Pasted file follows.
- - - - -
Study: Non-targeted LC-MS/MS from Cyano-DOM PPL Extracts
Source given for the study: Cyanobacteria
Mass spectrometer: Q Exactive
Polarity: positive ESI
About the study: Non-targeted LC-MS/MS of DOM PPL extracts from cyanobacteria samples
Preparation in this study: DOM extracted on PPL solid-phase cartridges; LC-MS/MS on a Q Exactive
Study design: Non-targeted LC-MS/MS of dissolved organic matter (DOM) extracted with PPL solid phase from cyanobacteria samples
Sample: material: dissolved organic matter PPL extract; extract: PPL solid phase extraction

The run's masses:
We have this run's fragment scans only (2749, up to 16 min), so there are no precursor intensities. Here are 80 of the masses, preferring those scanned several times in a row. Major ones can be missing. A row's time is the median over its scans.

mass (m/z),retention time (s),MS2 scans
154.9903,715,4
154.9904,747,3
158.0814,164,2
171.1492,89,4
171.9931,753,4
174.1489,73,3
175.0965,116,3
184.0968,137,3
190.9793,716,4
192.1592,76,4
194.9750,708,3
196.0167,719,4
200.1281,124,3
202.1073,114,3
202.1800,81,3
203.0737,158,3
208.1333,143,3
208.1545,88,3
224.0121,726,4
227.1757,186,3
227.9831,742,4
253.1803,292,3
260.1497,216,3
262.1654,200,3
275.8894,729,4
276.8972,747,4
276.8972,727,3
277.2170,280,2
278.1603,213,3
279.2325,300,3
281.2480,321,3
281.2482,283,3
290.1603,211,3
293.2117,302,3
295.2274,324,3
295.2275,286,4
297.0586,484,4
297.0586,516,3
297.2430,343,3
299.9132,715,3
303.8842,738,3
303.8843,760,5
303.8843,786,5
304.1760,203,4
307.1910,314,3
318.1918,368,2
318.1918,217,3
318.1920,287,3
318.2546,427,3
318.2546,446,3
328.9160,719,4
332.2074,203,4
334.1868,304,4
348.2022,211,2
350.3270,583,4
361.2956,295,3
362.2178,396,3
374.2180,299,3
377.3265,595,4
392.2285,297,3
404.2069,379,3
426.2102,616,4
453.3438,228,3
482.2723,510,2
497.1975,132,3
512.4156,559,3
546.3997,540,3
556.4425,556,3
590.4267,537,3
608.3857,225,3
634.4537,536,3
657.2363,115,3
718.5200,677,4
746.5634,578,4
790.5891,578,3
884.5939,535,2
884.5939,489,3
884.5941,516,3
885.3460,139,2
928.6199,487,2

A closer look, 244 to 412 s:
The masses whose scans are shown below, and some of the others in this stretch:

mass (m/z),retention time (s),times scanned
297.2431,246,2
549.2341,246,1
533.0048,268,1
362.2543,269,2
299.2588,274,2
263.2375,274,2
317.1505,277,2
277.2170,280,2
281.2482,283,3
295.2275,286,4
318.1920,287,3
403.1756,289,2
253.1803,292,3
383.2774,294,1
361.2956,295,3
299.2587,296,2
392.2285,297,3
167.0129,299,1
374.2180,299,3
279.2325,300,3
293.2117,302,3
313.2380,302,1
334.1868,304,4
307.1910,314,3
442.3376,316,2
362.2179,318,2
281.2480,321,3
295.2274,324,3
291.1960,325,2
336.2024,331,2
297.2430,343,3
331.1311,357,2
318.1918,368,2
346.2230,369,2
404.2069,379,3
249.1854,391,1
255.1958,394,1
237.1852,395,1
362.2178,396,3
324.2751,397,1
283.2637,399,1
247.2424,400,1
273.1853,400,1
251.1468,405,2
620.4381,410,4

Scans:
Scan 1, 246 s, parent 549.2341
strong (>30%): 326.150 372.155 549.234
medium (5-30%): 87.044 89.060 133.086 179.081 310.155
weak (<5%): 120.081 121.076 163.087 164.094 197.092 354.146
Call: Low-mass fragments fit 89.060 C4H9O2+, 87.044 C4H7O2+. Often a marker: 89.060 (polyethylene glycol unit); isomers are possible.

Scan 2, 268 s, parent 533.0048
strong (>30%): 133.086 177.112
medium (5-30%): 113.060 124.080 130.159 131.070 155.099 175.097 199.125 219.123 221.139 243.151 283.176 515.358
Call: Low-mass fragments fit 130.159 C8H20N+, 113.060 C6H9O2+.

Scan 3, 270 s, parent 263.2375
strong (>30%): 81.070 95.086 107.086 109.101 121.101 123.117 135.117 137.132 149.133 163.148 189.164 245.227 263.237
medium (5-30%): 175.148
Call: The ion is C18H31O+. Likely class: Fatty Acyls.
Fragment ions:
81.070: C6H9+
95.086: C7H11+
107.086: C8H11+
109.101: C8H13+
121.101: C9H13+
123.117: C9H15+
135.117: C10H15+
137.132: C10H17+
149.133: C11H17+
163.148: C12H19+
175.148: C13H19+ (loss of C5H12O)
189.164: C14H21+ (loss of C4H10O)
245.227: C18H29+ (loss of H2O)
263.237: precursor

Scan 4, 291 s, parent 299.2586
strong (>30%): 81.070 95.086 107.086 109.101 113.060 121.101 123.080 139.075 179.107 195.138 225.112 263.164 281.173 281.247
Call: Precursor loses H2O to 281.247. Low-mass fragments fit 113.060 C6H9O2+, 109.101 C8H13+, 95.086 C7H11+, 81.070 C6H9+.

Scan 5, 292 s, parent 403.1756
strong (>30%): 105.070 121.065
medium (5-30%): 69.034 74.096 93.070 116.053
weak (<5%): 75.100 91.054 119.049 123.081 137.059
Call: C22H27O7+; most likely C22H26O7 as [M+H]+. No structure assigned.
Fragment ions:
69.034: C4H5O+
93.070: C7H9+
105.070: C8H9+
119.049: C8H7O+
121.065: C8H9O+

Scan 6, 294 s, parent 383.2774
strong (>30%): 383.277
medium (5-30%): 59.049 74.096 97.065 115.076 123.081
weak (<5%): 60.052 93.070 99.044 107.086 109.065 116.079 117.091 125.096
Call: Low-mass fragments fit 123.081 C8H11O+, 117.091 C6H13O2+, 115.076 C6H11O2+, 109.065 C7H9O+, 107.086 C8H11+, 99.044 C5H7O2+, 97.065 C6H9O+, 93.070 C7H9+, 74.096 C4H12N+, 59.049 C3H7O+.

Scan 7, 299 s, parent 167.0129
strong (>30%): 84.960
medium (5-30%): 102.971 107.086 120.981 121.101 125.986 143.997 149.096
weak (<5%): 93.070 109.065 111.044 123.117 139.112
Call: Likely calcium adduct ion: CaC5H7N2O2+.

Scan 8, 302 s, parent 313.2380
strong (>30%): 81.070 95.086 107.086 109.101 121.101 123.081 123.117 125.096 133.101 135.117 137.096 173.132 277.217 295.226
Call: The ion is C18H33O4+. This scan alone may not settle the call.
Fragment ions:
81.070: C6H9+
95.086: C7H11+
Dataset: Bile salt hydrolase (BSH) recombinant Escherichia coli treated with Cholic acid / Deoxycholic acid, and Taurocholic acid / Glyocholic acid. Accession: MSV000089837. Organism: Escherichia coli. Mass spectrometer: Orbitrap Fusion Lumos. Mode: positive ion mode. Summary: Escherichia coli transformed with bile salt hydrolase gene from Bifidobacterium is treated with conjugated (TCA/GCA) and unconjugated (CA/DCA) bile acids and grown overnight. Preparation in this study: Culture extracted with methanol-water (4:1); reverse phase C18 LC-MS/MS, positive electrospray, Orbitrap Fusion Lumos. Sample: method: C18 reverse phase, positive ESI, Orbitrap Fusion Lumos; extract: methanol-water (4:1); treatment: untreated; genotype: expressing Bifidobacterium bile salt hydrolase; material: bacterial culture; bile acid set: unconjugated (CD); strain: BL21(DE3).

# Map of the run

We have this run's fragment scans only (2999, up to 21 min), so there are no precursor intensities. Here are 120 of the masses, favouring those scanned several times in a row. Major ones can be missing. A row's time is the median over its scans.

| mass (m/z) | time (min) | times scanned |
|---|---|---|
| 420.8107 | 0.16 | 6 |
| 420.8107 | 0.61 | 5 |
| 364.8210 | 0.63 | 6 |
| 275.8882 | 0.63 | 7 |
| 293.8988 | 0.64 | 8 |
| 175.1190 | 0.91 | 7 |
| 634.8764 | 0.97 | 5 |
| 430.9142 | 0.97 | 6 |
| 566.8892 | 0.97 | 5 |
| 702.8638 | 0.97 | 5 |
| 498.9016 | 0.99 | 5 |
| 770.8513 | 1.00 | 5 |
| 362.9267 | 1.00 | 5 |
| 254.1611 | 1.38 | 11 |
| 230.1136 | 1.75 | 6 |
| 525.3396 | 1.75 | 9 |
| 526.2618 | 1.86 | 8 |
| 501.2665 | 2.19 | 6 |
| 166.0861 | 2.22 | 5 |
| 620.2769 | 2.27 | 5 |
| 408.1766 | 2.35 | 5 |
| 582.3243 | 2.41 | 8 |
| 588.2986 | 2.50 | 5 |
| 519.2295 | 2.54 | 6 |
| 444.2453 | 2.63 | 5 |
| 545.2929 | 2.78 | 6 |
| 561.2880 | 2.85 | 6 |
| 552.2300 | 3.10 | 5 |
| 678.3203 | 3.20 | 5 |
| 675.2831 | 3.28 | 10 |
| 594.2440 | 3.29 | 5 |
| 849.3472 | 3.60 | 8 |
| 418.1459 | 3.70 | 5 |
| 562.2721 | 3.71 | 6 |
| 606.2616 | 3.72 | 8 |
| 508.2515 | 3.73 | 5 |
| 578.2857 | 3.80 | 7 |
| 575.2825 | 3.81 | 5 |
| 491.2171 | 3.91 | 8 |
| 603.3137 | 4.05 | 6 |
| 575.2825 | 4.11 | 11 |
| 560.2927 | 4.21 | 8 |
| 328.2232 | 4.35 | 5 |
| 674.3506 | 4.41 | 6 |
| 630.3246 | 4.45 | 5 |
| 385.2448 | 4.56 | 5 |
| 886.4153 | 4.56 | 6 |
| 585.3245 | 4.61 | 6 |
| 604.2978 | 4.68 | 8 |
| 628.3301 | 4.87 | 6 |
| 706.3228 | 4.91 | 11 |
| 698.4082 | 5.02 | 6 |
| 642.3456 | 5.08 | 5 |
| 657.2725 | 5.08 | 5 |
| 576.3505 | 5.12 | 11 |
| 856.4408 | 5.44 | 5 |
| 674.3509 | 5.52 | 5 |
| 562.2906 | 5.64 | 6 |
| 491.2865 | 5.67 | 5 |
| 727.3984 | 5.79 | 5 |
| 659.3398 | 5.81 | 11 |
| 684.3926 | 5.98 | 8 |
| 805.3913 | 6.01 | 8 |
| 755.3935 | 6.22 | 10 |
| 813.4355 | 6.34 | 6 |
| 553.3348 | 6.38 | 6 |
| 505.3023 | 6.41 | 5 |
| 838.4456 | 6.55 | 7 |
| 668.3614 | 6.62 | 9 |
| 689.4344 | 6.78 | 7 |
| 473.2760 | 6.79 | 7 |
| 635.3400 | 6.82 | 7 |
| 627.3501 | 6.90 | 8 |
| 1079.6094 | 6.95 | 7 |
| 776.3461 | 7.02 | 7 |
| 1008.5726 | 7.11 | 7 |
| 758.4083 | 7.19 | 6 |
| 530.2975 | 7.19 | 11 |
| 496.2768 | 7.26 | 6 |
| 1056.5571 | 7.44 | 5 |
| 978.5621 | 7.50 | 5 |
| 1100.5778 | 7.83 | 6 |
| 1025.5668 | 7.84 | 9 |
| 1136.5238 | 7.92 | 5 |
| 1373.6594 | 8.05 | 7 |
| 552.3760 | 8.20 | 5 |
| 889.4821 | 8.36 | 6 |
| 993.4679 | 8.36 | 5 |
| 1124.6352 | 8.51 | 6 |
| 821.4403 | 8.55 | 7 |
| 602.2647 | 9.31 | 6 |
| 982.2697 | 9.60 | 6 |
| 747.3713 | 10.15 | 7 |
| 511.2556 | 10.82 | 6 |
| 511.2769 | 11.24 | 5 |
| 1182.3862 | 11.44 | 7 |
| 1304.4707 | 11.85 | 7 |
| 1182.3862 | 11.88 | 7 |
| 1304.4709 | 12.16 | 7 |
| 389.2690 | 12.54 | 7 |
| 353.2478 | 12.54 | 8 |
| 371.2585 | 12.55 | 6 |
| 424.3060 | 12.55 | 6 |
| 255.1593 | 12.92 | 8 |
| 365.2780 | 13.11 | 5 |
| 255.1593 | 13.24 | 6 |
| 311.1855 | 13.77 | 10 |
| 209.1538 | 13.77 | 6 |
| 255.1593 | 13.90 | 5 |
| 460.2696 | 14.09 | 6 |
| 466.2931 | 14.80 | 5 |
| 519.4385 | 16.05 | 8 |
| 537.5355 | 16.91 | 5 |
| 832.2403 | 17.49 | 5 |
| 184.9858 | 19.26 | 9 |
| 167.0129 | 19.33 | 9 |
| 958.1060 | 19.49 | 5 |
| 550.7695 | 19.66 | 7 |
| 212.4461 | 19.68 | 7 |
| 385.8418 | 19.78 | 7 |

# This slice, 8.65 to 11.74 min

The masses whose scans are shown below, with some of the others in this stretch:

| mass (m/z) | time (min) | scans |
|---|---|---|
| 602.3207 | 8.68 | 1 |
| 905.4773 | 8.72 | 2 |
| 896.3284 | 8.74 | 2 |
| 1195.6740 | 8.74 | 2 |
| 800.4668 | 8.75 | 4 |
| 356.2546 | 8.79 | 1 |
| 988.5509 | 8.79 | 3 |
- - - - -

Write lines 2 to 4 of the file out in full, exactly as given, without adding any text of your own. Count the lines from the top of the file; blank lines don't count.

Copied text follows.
Source given for the study: Cyanobacteria
Mass spectrometer: Q Exactive
Polarity: positive ESI